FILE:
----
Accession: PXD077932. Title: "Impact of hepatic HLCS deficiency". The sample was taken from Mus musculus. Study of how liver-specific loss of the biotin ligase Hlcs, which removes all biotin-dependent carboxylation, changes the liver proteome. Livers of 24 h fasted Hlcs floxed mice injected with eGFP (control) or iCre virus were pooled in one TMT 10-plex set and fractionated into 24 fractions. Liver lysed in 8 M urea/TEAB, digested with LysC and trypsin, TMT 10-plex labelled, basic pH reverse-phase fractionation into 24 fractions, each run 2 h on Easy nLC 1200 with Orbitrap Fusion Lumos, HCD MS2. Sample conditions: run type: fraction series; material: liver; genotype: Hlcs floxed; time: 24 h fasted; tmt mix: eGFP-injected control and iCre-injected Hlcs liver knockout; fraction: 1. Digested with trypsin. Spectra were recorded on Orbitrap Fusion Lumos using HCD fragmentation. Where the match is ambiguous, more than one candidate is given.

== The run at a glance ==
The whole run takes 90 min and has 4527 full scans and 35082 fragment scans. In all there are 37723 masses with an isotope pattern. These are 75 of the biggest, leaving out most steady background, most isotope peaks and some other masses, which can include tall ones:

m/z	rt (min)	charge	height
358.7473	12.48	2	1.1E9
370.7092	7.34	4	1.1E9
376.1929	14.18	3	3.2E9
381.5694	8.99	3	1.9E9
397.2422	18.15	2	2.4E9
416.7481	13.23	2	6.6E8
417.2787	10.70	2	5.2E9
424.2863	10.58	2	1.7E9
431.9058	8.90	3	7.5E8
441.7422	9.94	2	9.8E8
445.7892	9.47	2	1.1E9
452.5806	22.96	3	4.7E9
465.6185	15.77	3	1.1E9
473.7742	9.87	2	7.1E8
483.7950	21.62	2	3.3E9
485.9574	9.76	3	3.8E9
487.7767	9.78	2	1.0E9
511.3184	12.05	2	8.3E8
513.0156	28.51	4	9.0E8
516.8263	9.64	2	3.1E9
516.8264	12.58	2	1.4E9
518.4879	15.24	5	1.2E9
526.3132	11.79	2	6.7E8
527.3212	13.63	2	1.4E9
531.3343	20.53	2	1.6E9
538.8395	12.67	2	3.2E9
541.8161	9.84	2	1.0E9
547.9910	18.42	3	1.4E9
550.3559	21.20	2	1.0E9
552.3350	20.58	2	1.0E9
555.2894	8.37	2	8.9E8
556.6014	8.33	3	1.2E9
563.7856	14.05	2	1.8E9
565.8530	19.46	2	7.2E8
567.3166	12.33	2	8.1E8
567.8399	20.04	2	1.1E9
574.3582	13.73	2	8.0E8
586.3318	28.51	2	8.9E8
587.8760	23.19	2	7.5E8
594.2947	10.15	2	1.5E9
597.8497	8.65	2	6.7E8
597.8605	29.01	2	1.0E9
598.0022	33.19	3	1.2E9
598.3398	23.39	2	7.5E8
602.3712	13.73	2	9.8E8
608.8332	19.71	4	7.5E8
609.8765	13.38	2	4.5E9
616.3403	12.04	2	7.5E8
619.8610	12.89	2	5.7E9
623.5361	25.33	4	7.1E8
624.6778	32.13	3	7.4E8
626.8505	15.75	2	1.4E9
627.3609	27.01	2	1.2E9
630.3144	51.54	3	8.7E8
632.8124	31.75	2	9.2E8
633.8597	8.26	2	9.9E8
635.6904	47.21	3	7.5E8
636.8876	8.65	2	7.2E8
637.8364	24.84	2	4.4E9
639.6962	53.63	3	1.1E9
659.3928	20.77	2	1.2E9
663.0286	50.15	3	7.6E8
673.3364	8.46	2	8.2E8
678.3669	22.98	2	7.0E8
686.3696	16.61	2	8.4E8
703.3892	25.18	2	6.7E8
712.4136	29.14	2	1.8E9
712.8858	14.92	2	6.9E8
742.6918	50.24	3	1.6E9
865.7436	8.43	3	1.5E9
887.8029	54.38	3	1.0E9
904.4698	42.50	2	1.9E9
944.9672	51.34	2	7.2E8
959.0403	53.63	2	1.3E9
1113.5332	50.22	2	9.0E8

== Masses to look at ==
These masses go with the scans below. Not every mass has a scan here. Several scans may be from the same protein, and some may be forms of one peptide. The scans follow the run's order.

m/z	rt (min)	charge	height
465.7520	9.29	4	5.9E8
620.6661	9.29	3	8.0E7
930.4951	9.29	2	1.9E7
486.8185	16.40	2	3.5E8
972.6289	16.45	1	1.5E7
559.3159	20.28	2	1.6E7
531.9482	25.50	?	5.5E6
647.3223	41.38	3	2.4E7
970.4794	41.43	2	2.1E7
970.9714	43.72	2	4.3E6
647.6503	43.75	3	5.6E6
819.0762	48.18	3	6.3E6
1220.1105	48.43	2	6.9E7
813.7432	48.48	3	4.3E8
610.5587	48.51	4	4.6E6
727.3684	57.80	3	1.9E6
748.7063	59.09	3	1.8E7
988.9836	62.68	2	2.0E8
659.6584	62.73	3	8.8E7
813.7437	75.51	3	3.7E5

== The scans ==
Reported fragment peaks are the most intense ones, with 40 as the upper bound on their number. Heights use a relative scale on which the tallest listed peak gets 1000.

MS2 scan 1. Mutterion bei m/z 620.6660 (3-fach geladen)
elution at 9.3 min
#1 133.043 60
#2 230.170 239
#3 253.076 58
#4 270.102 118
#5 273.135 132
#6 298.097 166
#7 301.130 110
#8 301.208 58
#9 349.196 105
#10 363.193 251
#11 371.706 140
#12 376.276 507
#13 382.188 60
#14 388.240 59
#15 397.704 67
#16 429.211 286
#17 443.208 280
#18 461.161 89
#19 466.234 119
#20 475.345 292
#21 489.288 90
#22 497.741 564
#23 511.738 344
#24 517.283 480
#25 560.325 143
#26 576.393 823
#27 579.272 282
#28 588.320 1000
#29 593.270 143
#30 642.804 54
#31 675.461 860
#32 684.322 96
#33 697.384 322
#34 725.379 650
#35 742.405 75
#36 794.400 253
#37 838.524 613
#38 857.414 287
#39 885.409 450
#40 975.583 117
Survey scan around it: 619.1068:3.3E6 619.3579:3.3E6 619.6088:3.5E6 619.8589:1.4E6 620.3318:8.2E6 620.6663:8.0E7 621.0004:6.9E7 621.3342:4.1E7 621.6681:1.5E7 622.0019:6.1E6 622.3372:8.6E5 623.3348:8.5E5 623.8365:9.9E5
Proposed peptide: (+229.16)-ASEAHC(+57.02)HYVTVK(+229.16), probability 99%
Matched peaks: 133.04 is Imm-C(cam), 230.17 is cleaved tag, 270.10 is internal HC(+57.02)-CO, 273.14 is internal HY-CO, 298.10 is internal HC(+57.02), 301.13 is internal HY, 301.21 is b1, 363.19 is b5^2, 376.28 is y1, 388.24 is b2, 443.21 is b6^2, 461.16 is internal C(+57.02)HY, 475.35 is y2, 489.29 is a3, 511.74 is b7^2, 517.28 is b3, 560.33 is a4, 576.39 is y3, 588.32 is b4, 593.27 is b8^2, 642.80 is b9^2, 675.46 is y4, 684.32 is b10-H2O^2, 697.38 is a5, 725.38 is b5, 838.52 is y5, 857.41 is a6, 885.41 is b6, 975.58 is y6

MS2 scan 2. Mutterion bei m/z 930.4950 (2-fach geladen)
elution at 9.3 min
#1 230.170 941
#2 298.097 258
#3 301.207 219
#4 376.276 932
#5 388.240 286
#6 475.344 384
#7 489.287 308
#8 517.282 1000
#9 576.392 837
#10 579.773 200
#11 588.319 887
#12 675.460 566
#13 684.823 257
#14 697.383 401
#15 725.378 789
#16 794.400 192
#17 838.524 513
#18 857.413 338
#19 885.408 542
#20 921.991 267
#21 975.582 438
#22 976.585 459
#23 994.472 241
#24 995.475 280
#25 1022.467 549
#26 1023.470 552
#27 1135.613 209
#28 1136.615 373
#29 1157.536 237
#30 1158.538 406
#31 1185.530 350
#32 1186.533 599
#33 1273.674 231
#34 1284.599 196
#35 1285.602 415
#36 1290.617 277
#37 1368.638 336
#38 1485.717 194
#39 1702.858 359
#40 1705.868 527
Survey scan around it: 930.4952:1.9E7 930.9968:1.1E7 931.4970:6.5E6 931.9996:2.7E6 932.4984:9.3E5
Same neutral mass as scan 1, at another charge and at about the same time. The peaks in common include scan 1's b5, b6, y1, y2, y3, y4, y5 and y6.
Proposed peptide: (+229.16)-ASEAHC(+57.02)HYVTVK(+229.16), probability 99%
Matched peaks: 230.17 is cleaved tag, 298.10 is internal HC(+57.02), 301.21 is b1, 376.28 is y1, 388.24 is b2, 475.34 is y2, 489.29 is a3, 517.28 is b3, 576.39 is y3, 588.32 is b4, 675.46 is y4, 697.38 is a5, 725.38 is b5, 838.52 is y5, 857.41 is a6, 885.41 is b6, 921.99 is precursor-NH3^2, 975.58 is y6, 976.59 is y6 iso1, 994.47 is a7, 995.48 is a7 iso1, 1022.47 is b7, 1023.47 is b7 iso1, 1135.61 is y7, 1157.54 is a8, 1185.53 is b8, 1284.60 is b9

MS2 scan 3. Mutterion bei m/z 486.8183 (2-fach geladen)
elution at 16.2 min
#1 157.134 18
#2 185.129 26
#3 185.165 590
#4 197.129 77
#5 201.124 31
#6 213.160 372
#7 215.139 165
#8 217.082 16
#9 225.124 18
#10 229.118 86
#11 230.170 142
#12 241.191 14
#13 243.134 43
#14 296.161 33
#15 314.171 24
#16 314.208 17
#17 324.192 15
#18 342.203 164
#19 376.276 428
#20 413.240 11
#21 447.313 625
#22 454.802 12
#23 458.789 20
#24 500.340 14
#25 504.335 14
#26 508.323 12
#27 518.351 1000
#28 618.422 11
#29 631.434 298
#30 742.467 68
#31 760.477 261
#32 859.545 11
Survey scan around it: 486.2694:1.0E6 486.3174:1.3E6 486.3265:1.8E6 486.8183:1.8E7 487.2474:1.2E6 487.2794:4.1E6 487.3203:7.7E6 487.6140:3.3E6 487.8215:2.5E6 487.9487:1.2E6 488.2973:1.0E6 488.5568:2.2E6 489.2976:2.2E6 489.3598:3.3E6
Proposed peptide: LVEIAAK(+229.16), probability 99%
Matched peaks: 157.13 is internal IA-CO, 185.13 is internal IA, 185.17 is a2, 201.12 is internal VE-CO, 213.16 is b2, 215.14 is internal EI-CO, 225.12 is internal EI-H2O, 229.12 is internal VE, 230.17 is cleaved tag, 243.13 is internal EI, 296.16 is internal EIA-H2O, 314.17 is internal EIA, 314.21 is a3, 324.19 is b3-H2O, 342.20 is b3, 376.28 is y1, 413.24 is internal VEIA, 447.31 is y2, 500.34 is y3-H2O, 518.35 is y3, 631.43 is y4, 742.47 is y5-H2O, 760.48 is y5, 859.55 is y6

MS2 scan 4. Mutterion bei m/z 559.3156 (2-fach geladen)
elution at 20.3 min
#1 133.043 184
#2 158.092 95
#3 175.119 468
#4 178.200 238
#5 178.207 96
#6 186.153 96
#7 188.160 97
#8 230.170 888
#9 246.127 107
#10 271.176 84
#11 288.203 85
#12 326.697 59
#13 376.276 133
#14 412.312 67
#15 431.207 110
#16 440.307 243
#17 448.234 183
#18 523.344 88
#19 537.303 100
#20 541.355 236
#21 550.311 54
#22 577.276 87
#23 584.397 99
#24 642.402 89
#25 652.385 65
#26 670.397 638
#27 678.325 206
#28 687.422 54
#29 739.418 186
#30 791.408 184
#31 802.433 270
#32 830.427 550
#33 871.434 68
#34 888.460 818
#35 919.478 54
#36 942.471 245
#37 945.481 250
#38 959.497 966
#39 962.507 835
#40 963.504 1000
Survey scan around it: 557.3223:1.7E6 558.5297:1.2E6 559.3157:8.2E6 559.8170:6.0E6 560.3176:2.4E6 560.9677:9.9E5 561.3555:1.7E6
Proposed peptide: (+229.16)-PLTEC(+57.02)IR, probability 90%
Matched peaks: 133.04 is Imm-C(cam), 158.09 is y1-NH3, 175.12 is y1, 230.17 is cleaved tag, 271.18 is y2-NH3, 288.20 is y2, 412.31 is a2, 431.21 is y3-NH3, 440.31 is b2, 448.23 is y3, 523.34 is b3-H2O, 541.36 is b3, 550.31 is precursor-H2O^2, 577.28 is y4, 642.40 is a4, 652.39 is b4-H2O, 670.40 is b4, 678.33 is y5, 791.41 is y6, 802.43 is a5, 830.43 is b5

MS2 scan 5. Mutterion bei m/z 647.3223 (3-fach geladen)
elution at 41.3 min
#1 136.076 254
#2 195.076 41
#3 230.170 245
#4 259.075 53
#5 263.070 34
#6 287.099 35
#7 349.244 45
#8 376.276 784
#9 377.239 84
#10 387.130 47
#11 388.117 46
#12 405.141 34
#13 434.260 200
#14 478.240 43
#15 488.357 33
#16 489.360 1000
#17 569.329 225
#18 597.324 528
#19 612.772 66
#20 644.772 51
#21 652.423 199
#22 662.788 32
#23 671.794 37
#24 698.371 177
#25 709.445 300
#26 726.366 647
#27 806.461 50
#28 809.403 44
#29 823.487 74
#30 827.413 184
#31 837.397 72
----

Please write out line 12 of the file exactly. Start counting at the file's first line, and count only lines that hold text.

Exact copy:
424.2863	10.58	2	1.7E9